Stanford team’s ‘Hungry Starfish’ at intersection of science and art
The image is called “The Hungry Starfish Larva.” For applied physics doctoral candidate WILLIAM GILPIN and his fellow researchers it is an image at the intersection of science and art.
The image so impressed a panel at the National Science Foundation that the judges of the annual Vizzies Awards presented Gilpin’s group with the 2017 Vizzies for Photography award in the “Expert’s Choice” category.
The Vizzies are sponsored by the National Science Foundation in partnership with Popular Science. The NSF annually recognize visualizations of scientific phenomena in the form of photography, illustrations, posters, graphics, videos and apps.
“The most exciting areas of science often can’t be seen with the naked eye because the phenomena are too big or too small, too slow or too fast. That’s why we believe it’s worth honoring those who use novel techniques – or create exceptional examples of traditional ones – to present scientific ideas visually,” according to the Vizzies judges.
According to the reviewers, when Gilpin discovered that Stanford held classes at Hopkins Marine Station, he and his fellow researchers headed out, ready for a break from the lab.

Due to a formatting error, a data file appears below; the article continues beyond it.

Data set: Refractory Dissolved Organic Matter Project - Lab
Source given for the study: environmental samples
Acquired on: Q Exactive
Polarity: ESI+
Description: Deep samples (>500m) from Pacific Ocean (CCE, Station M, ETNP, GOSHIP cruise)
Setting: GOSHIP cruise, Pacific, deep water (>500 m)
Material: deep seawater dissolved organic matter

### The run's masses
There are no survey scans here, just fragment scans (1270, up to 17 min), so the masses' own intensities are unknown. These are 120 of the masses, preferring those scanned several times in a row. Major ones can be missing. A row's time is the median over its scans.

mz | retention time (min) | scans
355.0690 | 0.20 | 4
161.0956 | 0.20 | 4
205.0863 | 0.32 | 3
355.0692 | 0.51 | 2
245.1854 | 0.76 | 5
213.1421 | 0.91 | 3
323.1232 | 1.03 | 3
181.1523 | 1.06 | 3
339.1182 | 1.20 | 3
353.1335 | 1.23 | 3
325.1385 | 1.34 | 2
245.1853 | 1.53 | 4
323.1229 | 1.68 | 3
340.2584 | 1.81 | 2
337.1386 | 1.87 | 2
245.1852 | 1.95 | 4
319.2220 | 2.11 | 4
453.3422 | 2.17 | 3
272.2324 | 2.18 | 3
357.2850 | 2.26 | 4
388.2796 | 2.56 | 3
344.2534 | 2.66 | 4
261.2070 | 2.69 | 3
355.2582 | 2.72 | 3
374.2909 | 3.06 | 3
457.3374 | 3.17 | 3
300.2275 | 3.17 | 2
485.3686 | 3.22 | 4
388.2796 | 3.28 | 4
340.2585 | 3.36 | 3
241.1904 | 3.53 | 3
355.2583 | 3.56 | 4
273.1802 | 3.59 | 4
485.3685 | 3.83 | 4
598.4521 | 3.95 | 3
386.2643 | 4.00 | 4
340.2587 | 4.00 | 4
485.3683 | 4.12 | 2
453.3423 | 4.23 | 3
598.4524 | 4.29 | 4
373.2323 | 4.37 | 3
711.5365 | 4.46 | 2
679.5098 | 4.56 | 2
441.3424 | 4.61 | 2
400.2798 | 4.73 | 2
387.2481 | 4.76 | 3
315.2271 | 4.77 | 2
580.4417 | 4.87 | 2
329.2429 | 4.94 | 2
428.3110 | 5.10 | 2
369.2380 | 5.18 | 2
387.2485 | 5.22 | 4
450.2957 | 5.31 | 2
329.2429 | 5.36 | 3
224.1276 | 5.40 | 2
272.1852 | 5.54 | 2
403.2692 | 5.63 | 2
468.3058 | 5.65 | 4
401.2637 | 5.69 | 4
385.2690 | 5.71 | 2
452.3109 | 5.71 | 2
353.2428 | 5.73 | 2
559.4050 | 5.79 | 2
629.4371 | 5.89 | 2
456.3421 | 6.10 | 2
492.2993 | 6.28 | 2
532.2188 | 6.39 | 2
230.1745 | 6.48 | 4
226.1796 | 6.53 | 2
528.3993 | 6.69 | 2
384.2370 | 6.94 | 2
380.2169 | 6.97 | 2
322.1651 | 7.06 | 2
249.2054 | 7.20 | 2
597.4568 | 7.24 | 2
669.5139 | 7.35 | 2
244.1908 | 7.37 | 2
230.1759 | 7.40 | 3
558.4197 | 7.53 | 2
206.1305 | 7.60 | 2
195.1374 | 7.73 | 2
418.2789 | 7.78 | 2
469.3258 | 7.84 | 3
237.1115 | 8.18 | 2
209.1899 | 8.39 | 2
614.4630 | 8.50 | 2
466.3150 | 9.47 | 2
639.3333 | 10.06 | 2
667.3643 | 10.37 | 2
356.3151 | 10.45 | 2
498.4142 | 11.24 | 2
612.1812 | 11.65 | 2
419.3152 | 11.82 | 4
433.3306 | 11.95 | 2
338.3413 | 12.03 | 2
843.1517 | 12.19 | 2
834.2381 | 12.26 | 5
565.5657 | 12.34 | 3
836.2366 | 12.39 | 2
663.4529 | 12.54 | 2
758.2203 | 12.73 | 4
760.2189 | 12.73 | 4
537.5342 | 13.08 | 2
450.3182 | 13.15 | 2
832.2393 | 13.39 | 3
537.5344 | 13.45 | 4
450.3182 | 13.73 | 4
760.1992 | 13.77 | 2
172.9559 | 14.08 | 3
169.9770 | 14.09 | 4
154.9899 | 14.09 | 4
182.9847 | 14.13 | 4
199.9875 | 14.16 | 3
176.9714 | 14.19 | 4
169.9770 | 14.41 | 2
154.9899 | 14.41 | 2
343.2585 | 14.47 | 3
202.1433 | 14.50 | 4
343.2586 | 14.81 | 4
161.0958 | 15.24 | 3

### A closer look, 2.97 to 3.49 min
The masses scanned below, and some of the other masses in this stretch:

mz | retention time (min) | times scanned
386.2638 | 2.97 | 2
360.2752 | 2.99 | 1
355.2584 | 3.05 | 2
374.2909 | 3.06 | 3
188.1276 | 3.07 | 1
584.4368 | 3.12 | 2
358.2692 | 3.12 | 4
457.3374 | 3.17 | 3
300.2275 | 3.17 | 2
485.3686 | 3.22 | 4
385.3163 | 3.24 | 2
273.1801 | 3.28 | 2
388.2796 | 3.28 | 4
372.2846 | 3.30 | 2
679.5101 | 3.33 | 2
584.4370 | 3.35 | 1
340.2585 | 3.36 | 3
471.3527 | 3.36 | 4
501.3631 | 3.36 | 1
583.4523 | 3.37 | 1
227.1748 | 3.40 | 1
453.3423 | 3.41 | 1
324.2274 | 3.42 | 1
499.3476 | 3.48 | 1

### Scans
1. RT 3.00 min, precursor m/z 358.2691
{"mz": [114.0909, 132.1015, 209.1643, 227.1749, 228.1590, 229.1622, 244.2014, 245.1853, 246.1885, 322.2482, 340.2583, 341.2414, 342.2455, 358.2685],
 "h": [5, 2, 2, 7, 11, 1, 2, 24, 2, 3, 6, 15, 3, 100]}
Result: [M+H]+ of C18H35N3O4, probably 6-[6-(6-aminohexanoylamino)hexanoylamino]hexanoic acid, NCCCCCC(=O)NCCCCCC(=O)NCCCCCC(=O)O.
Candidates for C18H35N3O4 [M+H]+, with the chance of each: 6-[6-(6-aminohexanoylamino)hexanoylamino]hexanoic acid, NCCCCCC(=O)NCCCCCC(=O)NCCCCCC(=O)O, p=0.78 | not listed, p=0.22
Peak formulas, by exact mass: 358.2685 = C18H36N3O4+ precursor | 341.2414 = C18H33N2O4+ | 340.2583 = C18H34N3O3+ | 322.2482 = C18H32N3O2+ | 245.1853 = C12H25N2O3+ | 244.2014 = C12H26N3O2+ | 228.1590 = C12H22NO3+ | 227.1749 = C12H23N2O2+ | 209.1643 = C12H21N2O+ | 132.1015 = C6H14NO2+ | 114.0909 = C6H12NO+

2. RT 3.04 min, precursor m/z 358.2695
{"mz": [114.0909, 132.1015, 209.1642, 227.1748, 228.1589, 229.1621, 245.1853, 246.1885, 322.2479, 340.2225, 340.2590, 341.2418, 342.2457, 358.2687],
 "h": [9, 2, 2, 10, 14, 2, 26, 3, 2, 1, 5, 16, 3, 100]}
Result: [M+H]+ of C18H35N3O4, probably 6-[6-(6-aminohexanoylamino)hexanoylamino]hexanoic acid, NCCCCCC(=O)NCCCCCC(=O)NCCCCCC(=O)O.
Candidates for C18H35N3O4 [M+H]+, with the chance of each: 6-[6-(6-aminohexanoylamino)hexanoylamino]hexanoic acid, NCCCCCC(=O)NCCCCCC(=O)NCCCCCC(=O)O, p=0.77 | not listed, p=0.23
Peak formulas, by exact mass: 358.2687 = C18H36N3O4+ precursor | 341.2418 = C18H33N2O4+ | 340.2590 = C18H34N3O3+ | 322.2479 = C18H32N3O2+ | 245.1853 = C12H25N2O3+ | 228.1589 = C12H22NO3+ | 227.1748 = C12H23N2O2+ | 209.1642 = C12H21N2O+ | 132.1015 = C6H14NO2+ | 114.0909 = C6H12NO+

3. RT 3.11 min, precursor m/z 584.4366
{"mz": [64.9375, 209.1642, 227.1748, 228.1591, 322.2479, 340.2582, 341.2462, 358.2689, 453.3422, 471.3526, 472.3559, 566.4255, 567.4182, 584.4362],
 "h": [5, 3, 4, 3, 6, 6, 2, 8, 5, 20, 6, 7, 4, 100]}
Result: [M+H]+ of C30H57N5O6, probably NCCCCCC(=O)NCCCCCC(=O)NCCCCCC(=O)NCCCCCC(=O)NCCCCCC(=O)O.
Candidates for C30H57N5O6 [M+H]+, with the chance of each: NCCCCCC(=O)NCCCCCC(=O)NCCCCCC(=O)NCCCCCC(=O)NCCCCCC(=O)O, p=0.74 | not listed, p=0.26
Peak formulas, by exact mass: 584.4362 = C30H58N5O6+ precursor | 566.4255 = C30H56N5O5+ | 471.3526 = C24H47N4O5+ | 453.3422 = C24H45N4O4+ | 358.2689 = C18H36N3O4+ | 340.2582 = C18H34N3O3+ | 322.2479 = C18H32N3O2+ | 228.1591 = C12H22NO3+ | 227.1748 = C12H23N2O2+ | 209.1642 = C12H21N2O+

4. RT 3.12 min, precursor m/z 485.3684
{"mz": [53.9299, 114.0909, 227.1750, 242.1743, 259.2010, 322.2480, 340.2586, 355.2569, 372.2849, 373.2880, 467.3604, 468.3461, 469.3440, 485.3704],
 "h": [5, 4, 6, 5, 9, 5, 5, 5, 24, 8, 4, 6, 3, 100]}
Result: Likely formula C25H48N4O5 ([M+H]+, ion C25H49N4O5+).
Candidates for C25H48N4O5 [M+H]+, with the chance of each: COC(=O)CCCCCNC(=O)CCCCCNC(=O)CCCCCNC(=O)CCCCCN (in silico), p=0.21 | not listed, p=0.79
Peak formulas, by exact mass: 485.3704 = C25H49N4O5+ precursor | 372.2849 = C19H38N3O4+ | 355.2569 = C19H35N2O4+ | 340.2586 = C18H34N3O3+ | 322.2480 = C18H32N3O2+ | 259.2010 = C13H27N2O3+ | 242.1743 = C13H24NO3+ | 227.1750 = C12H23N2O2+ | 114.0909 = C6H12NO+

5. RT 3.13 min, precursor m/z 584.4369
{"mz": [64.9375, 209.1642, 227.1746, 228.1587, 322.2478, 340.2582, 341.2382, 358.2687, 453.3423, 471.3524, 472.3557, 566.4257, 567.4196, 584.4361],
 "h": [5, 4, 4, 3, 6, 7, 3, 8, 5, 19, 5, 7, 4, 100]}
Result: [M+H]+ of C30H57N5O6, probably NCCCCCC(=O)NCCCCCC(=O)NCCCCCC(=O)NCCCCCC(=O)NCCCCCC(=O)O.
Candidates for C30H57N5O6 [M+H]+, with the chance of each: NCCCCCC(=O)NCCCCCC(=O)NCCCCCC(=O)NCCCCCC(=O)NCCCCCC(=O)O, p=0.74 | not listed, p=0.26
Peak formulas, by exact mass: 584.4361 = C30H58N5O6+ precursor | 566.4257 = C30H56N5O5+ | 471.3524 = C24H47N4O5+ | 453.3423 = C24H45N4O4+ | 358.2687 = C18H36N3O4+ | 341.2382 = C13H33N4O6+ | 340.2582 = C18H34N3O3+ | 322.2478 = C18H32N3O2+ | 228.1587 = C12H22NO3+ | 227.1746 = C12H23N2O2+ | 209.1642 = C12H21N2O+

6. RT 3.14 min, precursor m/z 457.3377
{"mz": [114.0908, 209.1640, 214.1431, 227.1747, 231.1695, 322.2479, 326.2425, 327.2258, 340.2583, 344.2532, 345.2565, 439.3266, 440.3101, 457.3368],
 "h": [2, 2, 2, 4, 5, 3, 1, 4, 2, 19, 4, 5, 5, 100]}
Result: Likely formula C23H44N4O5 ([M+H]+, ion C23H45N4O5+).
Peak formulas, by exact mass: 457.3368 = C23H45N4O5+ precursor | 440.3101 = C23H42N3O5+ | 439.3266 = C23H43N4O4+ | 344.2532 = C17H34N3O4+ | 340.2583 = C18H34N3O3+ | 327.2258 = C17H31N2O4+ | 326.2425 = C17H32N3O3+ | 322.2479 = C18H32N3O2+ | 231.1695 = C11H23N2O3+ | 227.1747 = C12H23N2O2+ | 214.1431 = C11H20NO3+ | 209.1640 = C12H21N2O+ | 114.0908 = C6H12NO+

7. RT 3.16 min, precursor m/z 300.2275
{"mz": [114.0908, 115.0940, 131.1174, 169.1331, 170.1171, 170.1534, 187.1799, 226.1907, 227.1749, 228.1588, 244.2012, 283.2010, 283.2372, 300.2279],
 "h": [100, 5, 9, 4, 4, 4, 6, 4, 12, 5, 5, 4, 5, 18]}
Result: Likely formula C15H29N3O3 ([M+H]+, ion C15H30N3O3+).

What they ended up finding surprised them: starfish move using hundreds of elaborate, tube-like feet, and they also seem to control the waters around them.
When they headed back to the lab, they found very little research had been done on the way starfish move the water around them, so they set about finding – and illustrating – the answer themselves.
“ ‘Hungry Starfish’ is essentially an elaborate time lapse photo, created when all of the vortices the starfish makes were imaged and combined into one surprisingly delicate image of the starfish’s superpower,” according to the panel.
“Those vortices aren’t just for fun,” the judges remind viewers of the image. “They’re for softly pulling algae into a starfish larva’s tiny mouth.”